The last time I was in Bristol was to see the highly spectacular Balloon Festival. It had been my first visit to the city and I was quite keen to take an introductory walking tour. Due to the volume of people in Bristol for the festival, in glorious August weather, the tour had been cancelled. Little did I know then that I would have another opportunity. But this time was very different. The sky was an unrelenting grey, rather matching my disconsolate mood, and my weekend seemed to be unravelling around me.
You see, I had made a surprise visit for an 80th birthday party. I flew into Bristol at 8 in the morning, and had the whole day ahead of me. I had planned to spend it with my lovely friend, Gilly. Not only was Gilly sadly unable to meet me, but I had neglected to bring with me a vital contact number. I had no means of getting to the party.
Leaving Bristol bus station, I wandered into the city, trying to formulate a plan. As so often, my camera came to my rescue and I started to observe my surroundings. Bristol is well known as the birth place of Banksy and the wave of street art that took Bristol by storm in the 1980s.
I’m always ambivalent about street art. Some, I hate. Some, I love. In this case it was a welcome distraction, highlighting good and bad in the city. I especially felt for the semi-derelict St. John on the Wall church, on Broad Street. Posters on the rusted grills covering the windows advertised for volunteers to enable the church to continue to be opened to visitors. 600 years of history hidden from view.
I was hopeful that the Tourist Information office might come to my rescue. The battery on my ancient cell phone was fading fast and I needed somewhere that I might connect to the Internet. The phone number I needed was on Messenger. At 9.30 on a Saturday morning the TI was still closed, but I had a map from my previous trip. The Central Library appeared to be just behind the Watershed, where I now stood. A spark of hope propelled me in that direction.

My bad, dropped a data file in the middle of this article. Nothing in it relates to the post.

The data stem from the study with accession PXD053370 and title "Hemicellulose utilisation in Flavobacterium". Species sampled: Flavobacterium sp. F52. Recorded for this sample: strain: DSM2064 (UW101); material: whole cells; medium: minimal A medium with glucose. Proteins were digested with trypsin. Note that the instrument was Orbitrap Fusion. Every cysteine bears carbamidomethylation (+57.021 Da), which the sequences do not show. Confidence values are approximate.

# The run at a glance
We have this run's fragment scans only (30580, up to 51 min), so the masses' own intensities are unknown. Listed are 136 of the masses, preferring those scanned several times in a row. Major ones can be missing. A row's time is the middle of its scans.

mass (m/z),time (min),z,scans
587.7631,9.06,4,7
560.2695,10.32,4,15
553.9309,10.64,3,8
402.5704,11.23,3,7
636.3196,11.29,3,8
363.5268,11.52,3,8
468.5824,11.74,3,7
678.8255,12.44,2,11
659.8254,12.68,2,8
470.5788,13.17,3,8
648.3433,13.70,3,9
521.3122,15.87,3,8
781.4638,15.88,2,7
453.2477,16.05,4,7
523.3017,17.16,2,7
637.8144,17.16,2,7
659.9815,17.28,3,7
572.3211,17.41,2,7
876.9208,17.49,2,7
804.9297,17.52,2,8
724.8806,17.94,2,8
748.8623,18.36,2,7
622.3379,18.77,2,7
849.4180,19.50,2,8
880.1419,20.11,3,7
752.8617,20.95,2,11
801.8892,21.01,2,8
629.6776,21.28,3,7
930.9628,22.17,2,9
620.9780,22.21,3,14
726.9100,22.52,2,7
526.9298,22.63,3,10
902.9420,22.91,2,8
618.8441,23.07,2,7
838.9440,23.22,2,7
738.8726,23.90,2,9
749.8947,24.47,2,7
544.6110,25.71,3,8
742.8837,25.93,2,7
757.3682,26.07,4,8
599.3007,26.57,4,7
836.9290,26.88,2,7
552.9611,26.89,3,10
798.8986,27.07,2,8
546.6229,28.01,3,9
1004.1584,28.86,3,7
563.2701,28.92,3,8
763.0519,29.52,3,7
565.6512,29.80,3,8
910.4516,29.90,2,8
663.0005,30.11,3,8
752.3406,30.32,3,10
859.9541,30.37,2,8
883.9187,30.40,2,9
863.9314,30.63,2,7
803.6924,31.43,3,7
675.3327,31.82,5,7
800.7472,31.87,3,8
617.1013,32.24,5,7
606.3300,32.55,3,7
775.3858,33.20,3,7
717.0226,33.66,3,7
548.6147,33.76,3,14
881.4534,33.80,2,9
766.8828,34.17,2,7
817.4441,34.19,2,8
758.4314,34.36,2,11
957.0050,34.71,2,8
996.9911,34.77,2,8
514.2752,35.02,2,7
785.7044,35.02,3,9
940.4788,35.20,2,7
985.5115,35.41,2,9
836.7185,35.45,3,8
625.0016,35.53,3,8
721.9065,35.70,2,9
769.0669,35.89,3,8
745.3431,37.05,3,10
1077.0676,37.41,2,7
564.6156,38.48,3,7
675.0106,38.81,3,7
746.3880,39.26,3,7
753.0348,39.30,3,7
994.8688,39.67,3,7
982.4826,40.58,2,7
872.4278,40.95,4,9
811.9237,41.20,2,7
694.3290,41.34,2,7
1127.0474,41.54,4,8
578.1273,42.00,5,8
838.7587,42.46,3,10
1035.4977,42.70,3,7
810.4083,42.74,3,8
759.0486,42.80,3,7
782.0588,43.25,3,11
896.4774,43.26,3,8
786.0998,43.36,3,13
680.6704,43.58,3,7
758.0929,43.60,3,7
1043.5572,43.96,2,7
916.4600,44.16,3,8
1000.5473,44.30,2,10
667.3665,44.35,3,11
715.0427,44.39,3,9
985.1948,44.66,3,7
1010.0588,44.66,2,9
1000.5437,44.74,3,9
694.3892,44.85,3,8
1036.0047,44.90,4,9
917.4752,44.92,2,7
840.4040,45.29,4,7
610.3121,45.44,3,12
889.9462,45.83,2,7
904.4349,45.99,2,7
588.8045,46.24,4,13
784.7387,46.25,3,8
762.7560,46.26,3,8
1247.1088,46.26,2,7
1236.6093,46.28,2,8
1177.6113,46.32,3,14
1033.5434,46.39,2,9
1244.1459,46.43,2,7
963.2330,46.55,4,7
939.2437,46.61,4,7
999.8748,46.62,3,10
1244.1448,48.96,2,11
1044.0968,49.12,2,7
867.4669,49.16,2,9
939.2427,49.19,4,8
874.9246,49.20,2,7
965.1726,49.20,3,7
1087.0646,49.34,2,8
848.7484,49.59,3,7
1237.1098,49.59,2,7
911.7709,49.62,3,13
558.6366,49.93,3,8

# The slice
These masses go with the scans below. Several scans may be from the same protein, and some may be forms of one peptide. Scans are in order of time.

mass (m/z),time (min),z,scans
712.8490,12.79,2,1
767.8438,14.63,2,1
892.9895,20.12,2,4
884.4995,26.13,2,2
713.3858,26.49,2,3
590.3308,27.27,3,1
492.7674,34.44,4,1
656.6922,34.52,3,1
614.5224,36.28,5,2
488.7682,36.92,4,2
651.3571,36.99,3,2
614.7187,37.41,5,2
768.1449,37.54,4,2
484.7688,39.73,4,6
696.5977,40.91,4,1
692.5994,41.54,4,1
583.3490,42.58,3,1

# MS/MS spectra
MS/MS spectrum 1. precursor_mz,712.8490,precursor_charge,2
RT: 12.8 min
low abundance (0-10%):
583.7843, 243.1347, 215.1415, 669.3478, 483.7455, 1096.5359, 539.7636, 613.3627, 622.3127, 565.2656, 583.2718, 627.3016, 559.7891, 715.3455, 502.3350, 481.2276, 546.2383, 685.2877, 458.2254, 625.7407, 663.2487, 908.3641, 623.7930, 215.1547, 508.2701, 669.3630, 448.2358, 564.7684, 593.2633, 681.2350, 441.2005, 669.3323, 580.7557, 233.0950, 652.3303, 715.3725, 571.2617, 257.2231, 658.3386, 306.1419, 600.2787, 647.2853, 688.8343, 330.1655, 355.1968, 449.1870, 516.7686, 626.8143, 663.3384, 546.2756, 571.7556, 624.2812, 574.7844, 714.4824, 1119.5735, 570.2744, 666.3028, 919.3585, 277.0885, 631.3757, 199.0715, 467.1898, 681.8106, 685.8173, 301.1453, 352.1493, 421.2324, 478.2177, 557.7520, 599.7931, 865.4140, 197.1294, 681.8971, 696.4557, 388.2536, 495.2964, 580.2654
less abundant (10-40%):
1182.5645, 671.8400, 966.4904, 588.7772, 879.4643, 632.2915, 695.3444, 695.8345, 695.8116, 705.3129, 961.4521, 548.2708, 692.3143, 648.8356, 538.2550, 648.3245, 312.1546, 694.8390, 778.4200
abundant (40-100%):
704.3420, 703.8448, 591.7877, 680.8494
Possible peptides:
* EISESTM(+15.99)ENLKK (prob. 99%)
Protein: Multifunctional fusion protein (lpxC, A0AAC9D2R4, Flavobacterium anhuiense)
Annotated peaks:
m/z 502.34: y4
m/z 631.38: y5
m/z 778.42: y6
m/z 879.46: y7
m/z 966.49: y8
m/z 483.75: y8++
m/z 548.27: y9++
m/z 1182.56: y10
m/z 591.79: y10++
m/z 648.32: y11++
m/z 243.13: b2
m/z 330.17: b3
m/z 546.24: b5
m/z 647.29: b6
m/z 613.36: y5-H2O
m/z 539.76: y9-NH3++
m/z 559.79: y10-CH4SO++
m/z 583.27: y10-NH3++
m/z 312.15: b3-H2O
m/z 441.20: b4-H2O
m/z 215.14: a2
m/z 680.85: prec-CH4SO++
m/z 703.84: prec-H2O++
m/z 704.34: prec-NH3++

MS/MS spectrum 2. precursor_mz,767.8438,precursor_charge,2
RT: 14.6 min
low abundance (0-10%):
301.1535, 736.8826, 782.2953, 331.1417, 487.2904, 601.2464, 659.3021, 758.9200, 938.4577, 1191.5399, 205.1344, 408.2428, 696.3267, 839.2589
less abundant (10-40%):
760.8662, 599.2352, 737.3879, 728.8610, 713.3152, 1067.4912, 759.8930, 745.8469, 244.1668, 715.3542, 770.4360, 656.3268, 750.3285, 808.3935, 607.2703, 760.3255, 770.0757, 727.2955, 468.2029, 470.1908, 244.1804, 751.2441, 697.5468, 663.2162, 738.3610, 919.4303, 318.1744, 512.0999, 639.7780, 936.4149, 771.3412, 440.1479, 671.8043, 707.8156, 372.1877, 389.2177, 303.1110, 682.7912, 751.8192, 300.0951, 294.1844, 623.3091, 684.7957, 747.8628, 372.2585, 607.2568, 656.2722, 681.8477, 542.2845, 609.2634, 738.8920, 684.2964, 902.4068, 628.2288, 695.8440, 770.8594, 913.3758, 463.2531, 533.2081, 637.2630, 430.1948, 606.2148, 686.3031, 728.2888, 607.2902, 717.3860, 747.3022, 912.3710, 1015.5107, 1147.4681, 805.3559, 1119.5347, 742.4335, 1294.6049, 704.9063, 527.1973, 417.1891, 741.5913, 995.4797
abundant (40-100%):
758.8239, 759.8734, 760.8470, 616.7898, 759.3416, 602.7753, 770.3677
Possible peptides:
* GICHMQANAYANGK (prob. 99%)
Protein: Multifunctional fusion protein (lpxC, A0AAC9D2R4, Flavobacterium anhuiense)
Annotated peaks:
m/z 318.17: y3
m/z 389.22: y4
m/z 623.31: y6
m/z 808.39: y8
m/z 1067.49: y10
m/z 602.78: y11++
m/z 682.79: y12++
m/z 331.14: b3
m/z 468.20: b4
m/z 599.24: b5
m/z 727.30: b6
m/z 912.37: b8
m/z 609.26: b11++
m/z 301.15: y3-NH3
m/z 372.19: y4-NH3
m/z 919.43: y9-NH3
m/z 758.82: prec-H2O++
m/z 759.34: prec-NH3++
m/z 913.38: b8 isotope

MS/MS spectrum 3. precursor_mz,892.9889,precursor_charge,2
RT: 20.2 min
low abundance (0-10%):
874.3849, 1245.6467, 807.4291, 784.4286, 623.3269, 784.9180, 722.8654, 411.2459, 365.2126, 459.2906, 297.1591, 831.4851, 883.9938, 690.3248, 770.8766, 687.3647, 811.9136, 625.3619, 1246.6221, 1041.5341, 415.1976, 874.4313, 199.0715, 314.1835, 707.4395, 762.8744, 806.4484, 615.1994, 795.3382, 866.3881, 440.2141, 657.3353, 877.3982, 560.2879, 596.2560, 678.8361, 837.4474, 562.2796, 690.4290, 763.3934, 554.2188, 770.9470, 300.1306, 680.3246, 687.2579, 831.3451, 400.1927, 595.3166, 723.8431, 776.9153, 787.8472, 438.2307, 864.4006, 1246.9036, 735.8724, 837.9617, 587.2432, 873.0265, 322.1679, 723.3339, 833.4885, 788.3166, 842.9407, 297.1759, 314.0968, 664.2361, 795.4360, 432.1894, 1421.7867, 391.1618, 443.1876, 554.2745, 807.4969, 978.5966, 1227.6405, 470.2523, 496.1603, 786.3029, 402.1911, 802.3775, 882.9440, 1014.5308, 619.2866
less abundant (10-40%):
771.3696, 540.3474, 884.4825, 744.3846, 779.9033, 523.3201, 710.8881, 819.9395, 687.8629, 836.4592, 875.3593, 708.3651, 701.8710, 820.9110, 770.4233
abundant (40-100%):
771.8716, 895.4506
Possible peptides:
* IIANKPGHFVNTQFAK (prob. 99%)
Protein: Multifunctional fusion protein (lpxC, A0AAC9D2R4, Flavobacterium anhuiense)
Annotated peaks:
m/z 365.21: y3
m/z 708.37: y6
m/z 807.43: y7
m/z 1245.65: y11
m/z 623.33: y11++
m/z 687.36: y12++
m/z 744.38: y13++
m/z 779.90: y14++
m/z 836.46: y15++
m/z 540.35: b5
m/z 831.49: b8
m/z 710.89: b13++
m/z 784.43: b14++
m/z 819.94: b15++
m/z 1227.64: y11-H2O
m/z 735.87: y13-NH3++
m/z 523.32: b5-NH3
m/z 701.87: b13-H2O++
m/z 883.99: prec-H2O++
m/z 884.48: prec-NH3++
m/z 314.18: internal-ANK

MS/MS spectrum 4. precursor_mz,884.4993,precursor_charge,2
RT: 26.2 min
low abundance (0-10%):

The sky maintained a dreary grey as I bypassed Millennium Square with its lofty wheel. Bristol Science Centre held promise of an interesting haven from the cold, which I might need later. Crossing over the road I headed uphill towards the Cathedral spires. The Abbey Gatehouse provided a welcoming entrance to the Cathedral grounds and the adjoining library.
10am was opening time for the library. I turned my gaze upon the grand countenance of the City Hall buildings on College Green.
City Hall is a grade II listed building, the seat of local government in Bristol since 1956. I had paid it scant attention on my last visit, when rain had driven me to the bosom of the Cathedral. I still had time in hand for a swift return to the lovely cloisters.
At 10 o’ clock precisely, the doors to the Central Library admitted me. I was totally astounded at what I found inside.
Opened in 1906, the grade 1 listed Central Library was built on land adjacent to the gatehouse of St. Augustine’s Abbey, or Bristol Cathedral. Charles Holden, the architect, has created an Edwardian building that filled me with reverence. Quietly I mounted the sweeping stairs, from the marbled entrance to the reference library. Chandeliers dangled from the vaulted glass ceiling, between 2 tiers of galleries crammed with books. The history of Bristol was all around me.
To my enormous relief, there was an alcove where I could plug in my phone, and in a little while had found the number I needed. There was a temptation to stay cocooned in the library, but it was time to set forth. I had thought I might visit the botanic gardens at the University of Bristol, but the weather was still unsettled. The TI was now open, of course, and there were leaflets outside proposing a number of walks. Banksy perhaps? Just as I was contemplating coffee, I realised that the 11 o’clock walk that I had missed on my previous visit was all set to go. It was meant to be…